For a team that came into the season with the consensus best bullpen in the big leagues, the A’s have had more than their share of rocky moments in the first three weeks of the season.
Overall the base number isn’t bad, a cumulative 2.67 ERA, which ranks first among the American League bullpens. Nothing to complain about there.
But relievers have taken six of the club’s nine losses. The bullpen has more blown saves (six) than saves (five). And the man who had opened as the closer, Jim Johnson, is now in a closer-by-committee setup with Luke Gregerson and Sean Doolittle.
And the trio of Johnson, Gregerson and Doolittle, thought along with Dan Otero to be the main men at the back end of games for the A’s have a nasty 4.84 ERA.
The reason the team bullpen ERA is so low is that Fernando Abad, Ryan Cook, Otero, Drew Pomeranz and (briefly) Evan Scribner have combined to allow four earned runs in 42.1 innings for a jaw-dropping ERA of 0.85.
Three weeks into the season, pitching coach Curt Young isn’t ready to say the numbers for Johnson, Gregerson and Doolittle mean much of anything.
“There is so much quality and so much experience out there,’’ Young said Sunday morning. “The guys have a feel for what they’re doing. We really feel good about everybody we bring in to win a game.
Young said the talk about the A’s having the best bullpen wasn’t unwarranted. He did say that different personnel last year to this year has played a factor.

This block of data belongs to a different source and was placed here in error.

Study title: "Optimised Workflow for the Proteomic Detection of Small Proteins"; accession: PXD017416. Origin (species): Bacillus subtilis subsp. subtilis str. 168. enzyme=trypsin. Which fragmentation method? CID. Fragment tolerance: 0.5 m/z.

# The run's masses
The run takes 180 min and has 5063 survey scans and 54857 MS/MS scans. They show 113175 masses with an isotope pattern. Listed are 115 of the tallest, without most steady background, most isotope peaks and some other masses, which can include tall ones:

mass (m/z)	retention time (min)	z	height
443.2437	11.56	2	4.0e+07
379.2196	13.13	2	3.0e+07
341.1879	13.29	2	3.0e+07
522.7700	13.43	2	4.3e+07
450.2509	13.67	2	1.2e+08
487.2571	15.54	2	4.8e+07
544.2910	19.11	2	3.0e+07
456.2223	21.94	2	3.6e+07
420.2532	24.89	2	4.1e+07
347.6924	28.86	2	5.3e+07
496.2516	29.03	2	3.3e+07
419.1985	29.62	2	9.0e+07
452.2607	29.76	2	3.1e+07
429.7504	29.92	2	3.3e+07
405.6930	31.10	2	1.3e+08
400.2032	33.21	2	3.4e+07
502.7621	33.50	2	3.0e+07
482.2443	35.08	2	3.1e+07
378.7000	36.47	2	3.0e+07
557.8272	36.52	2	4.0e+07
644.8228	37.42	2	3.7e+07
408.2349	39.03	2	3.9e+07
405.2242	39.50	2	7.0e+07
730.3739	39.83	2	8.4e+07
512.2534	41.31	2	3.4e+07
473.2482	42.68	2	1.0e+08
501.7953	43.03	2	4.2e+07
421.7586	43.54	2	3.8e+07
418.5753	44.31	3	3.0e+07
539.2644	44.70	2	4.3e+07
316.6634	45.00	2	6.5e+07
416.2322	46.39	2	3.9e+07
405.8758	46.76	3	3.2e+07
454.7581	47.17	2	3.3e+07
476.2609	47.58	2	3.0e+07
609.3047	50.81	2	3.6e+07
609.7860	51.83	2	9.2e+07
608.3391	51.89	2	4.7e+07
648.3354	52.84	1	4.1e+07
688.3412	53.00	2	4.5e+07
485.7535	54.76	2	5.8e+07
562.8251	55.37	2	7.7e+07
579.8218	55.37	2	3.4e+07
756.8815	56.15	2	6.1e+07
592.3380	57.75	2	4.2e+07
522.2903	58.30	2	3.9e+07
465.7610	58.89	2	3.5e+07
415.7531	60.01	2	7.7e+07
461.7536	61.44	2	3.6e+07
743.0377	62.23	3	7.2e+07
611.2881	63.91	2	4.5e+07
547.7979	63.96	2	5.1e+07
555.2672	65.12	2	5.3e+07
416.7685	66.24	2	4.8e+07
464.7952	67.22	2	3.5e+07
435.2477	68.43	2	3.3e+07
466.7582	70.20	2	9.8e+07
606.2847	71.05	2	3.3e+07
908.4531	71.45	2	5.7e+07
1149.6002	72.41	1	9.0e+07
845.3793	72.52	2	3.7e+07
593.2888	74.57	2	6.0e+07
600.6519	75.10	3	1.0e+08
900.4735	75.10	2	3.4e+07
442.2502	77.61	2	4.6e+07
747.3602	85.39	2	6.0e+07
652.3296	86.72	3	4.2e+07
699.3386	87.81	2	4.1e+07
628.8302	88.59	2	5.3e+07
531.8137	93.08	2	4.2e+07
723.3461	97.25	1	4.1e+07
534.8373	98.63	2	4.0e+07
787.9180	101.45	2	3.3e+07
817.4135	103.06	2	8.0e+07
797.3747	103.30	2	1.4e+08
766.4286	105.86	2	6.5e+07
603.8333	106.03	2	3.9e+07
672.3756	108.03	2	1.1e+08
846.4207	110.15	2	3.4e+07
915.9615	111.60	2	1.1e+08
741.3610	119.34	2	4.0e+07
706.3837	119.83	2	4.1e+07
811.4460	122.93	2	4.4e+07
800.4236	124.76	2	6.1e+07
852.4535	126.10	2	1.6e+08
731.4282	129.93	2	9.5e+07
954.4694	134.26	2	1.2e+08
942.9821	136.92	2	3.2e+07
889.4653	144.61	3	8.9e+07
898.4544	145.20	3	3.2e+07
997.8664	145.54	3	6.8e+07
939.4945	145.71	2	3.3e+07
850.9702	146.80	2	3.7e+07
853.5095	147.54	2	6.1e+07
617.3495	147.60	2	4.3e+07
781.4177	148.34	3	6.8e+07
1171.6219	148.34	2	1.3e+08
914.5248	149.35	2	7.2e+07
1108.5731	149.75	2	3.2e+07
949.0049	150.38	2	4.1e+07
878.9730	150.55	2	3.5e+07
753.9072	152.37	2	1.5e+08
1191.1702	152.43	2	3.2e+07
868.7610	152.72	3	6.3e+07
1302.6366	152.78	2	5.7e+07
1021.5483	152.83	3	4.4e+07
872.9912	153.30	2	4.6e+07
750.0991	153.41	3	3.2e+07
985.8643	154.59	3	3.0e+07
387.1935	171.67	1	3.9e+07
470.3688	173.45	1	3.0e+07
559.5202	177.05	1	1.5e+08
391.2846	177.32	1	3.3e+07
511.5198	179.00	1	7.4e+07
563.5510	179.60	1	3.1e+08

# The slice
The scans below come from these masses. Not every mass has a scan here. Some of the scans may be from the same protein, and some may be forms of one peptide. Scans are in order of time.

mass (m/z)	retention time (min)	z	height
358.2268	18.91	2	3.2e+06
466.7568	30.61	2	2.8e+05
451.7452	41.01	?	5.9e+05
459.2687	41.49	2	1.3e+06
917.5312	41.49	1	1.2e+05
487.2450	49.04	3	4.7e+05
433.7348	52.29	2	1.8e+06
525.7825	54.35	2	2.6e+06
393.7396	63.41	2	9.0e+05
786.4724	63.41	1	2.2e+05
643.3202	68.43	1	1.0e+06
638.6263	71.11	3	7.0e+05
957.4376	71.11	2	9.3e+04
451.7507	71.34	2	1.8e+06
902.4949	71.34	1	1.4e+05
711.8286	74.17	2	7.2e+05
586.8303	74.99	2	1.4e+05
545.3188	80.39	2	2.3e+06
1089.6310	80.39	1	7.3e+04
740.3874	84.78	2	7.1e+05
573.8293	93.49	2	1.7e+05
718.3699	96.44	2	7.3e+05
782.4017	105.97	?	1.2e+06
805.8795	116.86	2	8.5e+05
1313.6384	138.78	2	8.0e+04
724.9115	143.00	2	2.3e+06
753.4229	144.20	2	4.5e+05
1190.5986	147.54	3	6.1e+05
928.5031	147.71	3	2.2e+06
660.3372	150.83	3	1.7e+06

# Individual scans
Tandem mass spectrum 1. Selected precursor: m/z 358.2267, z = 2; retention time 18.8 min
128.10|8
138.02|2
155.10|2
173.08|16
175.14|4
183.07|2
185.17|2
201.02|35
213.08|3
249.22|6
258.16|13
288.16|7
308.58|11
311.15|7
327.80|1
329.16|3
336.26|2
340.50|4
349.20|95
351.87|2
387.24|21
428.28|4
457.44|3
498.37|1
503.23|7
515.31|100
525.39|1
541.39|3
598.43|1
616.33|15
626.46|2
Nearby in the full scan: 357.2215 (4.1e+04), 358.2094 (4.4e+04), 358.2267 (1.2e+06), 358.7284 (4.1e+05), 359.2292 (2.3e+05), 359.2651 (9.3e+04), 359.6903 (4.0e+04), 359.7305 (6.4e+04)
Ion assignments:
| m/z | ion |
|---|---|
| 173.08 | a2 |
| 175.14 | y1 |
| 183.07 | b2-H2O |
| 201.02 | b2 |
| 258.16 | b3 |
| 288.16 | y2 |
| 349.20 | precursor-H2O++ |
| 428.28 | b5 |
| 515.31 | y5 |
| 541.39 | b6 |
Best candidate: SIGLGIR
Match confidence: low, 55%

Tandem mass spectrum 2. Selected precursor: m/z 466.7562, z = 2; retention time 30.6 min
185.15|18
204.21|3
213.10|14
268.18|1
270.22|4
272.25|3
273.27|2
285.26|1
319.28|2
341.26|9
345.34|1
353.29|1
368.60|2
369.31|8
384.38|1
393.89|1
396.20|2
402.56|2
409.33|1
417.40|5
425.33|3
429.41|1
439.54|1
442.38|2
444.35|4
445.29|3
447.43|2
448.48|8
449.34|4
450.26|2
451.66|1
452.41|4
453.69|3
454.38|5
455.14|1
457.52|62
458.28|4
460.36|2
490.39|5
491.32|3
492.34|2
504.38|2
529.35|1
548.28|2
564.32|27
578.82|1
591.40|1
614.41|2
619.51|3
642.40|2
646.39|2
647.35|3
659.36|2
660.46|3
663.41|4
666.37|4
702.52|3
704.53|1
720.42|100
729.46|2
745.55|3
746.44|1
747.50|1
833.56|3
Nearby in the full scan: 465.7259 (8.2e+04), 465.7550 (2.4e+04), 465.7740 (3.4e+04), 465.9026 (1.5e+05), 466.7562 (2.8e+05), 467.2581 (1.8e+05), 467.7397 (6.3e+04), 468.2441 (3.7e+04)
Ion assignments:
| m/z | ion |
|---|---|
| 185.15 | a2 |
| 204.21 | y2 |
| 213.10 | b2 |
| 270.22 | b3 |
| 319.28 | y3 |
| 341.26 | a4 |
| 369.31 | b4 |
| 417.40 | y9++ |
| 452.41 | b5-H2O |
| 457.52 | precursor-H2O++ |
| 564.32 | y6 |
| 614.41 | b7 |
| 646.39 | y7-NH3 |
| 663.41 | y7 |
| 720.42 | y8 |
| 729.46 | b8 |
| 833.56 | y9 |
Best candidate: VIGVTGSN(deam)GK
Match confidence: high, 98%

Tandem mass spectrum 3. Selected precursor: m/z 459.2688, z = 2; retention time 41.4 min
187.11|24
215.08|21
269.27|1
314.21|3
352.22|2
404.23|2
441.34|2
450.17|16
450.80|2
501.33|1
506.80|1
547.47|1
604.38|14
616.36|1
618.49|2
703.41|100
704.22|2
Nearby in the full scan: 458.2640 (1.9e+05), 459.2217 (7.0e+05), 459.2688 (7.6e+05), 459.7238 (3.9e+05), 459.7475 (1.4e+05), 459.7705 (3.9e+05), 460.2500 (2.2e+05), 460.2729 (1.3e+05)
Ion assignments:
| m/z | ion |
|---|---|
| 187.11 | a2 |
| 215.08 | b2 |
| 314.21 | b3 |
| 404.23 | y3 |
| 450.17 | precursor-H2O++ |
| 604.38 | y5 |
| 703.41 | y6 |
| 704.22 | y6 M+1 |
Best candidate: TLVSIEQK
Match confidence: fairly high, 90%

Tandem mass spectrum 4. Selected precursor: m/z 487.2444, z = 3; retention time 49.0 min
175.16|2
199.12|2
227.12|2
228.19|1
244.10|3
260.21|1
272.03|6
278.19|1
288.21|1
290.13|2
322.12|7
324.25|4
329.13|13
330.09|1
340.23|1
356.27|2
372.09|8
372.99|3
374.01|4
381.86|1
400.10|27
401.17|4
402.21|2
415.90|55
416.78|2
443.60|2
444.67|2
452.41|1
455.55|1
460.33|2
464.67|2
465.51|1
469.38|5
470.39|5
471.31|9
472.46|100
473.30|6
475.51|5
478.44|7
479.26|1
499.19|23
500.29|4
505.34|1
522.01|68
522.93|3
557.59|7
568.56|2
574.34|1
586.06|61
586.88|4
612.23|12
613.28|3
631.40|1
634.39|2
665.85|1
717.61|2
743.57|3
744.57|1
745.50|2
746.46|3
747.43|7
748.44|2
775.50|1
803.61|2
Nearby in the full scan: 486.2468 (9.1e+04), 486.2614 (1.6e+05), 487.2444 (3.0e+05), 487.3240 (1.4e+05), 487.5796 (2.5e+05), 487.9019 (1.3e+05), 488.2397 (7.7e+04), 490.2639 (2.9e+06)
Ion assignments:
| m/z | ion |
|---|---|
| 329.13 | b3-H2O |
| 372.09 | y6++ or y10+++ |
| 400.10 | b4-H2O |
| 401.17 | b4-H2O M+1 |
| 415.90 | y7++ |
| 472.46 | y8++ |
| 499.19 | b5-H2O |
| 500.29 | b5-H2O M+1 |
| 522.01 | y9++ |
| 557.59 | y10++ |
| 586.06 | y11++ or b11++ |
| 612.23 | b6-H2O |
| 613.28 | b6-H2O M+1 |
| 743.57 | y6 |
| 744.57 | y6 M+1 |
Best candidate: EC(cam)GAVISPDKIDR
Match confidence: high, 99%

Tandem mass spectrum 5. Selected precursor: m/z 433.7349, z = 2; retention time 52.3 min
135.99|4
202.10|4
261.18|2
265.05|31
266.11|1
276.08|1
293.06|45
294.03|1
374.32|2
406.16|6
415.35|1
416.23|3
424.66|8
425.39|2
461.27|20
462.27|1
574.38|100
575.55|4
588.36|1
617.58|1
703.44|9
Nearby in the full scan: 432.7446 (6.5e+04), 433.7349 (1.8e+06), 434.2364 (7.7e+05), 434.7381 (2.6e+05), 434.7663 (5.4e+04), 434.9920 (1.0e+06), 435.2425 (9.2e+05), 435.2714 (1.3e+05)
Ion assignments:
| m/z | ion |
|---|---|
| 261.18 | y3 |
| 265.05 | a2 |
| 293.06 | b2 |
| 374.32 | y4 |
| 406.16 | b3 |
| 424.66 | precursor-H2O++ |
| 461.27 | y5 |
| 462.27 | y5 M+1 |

“It will all fall into play as we go along,’’ Young said.
Part of the falling into place will come when the club settles on a closer. The A’s made their bullpen work the last two years by having six or seven relievers each knowing what their role was. Now that any of three or four men can wind up pitching the ninth inning with a lead, that’s no longer true.
Manager Bob Melvin downplays the issue of players knowing their roles. He said that while roles will change from day to day depending on which relievers are rest and the challenges presented by the opponent, lines of communication are left open.
“Any time your bullpen absorbs some losses it means you are playing some close games. We are playing some games when we’re not, too. And some of the close games we’re losing, and we’re not used to that. The past couple of years we’ve won most of those games late and so we are off to a little bit of a slow start as far as that goes.
“It’s not like they don’t know (the roles). We’re pretty communicative on a day-to-day basis. It might not be like it is where you set your roles early in the season and you don’t have another discussion with them because they know what’s going on. We try to be as communication on a day-by-day basis to try to combat that.’’
The fact that the A’s have the best record (15-9, tied with Texas) in the American League mitigates some of the problems the bullpen has had. On the other hand, performances more in keeping with expectations would, presumably, have the A’s with a comfortable lead in the AL West heading into Sunday.
Expectations are one thing. Performance is another, as Melvin is the first to point out.
“The good thing is we have really good depth down there,’’ the manager said. “Now the game is not played out on paper, but on paper we still do have a very talented bullpen and a lot of depth.’’
Oakland may need that depth Sunday. Starter Tommy Milone has not yet thrown more than six innings in any of his three starts. And Melvin said a couple of the relievers may not be available Sunday. On that list could be Doolittle and Gregerson, both of whom pitched both Friday and Saturday.
If that’s the case, Jim Johnson becomes the de facto closer and the righty-lefty setup for the late innings falls to Otero and Abad. And based on their respective performances so far (0.73 and 0.00), that’s not a bad thing.